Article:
For the last 18 years, Edelman’s Senior Vice President of Recruitment Alyssa Boule has served large, client-centered organizations as a recruiting specialist capable of spotting the perfect resume in less than 10 seconds.
Edelman is a global public relations firm with over 6,000 employees worldwide. Boasting countless awards and clients like Jaden Smith’s JUST Water, the PR firm has found a winning formula for identifying and inspiring young professional talent.
We caught up with Boule with one burning question in hand– what makes a resume capable of commanding six-figures and beyond? Here’s what she said:
“A six-figure resume shows results and accomplishments both at work and in the community. Next, it shows you made an impact outside of your team– cross-collaboration that extends beyond. What are you doing to make your employer a better place to work? Or the world a better place to live? Finally, you have an outstanding reputation and brand– which isn’t necessarily on your resume, but it is still crucial.”
What’s your biggest gripe about all the resumes you’ve reviewed?
“My biggest gripe is when resumes aren’t easy to digest – if they aren’t organized or clear, it makes me wonder how the candidate would present to a client. Spelling and grammar mistakes are glaring on resumes, no matter what level.”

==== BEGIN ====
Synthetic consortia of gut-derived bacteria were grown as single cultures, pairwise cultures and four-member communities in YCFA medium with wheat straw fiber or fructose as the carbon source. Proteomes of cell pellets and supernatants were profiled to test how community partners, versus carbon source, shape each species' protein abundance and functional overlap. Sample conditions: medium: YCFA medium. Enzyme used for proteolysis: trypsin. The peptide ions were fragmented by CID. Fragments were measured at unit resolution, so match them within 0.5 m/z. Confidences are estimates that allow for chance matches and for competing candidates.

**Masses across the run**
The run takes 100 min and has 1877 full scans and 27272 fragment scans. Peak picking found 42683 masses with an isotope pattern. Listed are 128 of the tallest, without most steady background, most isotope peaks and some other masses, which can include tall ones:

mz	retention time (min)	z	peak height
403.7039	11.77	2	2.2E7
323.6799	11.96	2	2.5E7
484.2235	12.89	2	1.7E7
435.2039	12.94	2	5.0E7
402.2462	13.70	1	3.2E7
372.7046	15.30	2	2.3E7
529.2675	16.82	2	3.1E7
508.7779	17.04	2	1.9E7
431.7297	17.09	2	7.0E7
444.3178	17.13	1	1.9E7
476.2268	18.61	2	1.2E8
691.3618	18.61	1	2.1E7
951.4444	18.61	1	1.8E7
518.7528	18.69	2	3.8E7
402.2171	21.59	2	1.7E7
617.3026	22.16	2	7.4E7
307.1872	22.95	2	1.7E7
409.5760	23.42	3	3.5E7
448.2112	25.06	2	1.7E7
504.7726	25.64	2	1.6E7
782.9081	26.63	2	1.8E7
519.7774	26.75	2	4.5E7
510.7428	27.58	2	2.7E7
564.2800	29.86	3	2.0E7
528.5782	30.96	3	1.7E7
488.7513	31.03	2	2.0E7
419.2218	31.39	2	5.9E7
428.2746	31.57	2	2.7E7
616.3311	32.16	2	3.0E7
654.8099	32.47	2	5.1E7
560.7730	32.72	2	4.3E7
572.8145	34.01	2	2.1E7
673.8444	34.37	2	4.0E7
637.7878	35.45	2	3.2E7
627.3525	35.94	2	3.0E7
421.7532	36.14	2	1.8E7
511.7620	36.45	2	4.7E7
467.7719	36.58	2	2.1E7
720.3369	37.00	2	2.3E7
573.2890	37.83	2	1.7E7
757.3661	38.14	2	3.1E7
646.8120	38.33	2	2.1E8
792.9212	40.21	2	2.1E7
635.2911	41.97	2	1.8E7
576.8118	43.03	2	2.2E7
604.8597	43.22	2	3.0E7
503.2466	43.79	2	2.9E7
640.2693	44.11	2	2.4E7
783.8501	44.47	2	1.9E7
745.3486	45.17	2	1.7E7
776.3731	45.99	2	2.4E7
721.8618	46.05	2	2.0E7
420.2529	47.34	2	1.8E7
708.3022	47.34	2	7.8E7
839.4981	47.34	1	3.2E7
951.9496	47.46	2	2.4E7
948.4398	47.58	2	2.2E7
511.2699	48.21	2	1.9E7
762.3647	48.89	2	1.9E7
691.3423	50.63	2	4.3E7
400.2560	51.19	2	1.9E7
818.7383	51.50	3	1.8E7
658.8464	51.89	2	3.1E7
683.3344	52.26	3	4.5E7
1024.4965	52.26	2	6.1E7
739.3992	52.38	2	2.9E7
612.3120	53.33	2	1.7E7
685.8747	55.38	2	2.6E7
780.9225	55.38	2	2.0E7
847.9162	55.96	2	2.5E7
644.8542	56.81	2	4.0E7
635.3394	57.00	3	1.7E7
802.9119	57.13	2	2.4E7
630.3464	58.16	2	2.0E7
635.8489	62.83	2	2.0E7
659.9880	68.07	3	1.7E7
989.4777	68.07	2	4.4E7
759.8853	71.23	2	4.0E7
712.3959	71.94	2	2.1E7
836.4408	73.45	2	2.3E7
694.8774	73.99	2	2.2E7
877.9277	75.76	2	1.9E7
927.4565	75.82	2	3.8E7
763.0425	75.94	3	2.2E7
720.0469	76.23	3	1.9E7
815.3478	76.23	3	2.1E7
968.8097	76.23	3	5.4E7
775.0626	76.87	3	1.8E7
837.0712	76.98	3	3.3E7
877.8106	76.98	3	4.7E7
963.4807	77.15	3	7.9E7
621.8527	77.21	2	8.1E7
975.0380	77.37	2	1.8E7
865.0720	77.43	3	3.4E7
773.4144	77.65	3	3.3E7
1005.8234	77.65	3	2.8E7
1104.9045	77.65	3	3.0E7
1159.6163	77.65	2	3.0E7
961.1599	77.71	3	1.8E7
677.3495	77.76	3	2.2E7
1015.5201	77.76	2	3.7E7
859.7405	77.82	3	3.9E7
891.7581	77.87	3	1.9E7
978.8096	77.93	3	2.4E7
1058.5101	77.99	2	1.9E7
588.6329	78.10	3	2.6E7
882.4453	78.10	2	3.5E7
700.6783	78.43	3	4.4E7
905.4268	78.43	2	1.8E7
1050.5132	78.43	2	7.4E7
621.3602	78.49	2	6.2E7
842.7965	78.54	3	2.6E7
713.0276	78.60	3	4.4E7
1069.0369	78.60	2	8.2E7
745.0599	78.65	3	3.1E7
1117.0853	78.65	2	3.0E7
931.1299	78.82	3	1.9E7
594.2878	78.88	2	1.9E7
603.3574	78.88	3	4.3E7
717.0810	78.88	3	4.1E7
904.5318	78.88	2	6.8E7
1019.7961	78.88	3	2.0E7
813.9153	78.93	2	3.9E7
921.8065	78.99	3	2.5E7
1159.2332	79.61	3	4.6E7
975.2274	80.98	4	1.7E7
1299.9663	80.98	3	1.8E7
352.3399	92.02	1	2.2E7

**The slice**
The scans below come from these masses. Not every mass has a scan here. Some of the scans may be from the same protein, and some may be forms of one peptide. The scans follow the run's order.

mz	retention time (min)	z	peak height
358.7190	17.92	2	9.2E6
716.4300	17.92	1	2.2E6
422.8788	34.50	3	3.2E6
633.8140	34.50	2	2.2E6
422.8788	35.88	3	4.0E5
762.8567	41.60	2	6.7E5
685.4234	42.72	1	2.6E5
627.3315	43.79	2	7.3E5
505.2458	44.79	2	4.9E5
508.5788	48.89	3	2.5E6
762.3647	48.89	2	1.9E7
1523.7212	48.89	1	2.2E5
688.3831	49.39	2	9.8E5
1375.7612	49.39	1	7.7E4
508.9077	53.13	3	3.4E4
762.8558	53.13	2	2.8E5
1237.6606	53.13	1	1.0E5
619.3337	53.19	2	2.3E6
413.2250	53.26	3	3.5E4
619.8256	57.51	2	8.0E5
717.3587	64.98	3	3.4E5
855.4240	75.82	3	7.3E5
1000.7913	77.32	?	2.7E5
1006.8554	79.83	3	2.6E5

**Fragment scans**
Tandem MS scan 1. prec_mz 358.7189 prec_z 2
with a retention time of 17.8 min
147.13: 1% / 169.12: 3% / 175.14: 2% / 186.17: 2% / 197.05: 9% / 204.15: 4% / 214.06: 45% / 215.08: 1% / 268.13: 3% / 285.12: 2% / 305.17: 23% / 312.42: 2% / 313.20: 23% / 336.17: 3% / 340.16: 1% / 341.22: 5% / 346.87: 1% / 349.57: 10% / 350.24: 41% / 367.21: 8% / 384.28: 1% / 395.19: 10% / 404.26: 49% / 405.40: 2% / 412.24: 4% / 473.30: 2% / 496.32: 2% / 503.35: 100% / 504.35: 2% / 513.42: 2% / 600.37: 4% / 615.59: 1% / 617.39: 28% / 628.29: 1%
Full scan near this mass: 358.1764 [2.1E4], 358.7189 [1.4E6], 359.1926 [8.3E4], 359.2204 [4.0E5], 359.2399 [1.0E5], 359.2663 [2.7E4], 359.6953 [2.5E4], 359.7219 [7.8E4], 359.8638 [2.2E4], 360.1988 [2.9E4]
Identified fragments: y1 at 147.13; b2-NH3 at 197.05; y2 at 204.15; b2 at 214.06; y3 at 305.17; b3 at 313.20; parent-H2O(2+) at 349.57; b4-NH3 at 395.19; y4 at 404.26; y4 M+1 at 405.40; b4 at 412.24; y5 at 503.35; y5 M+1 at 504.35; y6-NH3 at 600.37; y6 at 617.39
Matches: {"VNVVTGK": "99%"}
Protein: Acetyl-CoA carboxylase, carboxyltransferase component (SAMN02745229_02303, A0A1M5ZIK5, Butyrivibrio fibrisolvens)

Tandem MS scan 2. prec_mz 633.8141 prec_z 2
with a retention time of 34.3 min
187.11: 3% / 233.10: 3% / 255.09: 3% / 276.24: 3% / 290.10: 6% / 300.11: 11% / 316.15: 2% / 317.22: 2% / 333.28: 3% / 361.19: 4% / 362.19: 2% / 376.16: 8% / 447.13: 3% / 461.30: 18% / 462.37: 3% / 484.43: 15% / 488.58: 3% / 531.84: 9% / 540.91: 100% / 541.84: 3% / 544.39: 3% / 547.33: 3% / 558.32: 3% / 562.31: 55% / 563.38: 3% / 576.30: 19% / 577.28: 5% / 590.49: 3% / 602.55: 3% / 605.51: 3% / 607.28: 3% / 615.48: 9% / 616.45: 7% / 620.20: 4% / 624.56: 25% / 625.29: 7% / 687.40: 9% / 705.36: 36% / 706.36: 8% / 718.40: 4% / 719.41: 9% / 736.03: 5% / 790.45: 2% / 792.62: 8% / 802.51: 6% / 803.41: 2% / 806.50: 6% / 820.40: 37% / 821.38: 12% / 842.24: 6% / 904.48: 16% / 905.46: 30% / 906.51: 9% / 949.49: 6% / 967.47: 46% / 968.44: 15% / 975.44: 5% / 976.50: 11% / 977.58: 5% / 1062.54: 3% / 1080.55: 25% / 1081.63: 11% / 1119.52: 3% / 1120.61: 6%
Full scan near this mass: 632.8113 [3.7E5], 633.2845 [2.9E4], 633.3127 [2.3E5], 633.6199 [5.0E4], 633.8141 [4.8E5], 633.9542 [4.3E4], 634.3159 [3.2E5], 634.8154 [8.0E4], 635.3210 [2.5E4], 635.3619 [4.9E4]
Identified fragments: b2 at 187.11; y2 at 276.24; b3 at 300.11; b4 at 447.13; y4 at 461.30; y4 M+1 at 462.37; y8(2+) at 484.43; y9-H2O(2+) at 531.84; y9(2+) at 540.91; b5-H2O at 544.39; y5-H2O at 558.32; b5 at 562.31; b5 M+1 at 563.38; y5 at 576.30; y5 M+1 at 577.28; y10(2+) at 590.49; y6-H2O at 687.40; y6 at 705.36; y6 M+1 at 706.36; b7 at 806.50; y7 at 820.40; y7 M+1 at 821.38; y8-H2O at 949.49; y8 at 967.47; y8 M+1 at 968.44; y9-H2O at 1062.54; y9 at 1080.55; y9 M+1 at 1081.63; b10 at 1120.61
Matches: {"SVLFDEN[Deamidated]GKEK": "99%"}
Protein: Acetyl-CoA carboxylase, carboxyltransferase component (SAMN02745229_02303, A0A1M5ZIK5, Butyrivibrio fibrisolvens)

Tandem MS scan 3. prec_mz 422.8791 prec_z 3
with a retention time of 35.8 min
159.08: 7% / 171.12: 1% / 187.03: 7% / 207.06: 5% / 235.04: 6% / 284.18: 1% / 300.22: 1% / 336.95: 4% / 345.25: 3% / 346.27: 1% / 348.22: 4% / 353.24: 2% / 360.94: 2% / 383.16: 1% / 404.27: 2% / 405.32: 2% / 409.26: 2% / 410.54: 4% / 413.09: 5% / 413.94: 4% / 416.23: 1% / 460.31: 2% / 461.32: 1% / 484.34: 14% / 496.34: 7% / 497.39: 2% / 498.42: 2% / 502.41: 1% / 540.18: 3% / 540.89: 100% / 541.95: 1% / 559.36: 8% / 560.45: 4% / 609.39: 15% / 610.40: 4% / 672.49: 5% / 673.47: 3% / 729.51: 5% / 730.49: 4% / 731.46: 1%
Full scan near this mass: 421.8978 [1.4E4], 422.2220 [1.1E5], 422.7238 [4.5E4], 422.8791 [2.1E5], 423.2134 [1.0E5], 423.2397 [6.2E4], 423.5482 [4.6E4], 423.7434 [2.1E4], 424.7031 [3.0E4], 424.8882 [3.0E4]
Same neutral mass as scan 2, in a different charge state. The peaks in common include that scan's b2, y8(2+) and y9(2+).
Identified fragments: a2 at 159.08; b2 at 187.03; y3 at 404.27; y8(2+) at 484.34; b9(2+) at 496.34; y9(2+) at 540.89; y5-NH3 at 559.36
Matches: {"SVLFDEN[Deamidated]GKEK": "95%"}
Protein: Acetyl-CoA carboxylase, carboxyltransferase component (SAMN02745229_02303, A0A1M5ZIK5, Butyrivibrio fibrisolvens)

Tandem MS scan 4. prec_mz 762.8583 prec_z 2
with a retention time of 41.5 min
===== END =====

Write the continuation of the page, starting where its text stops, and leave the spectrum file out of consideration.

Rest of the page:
What are some aspects that set apart the resume of someone applying for a six-figure role?
“6-figure resumes are results-oriented and not generic or generalized, use specifics. In fact, every resume should do this.”
“I love my job. On a daily basis, I have the opportunity to shape the face of Edelman and offer talented people opportunities to grow and develop professionally and personally.” -Alyssa Boule
How do you go about reviewing a resume for a role?
“I skim. If it looks like someone’s experience could be relevant for Edelman, I then take a deeper dive. I’m looking for leaders— people who are “always an account executive” as Dan Edelman would say. Those that know how to do, drive, and inspire the work in themselves and others.”
What’s your last piece of advice?
“Use your network. Building, cultivating, and maintaining your network is mutually beneficial. As my husband will say, it’s not just what people can do for you, but what you can do for them.”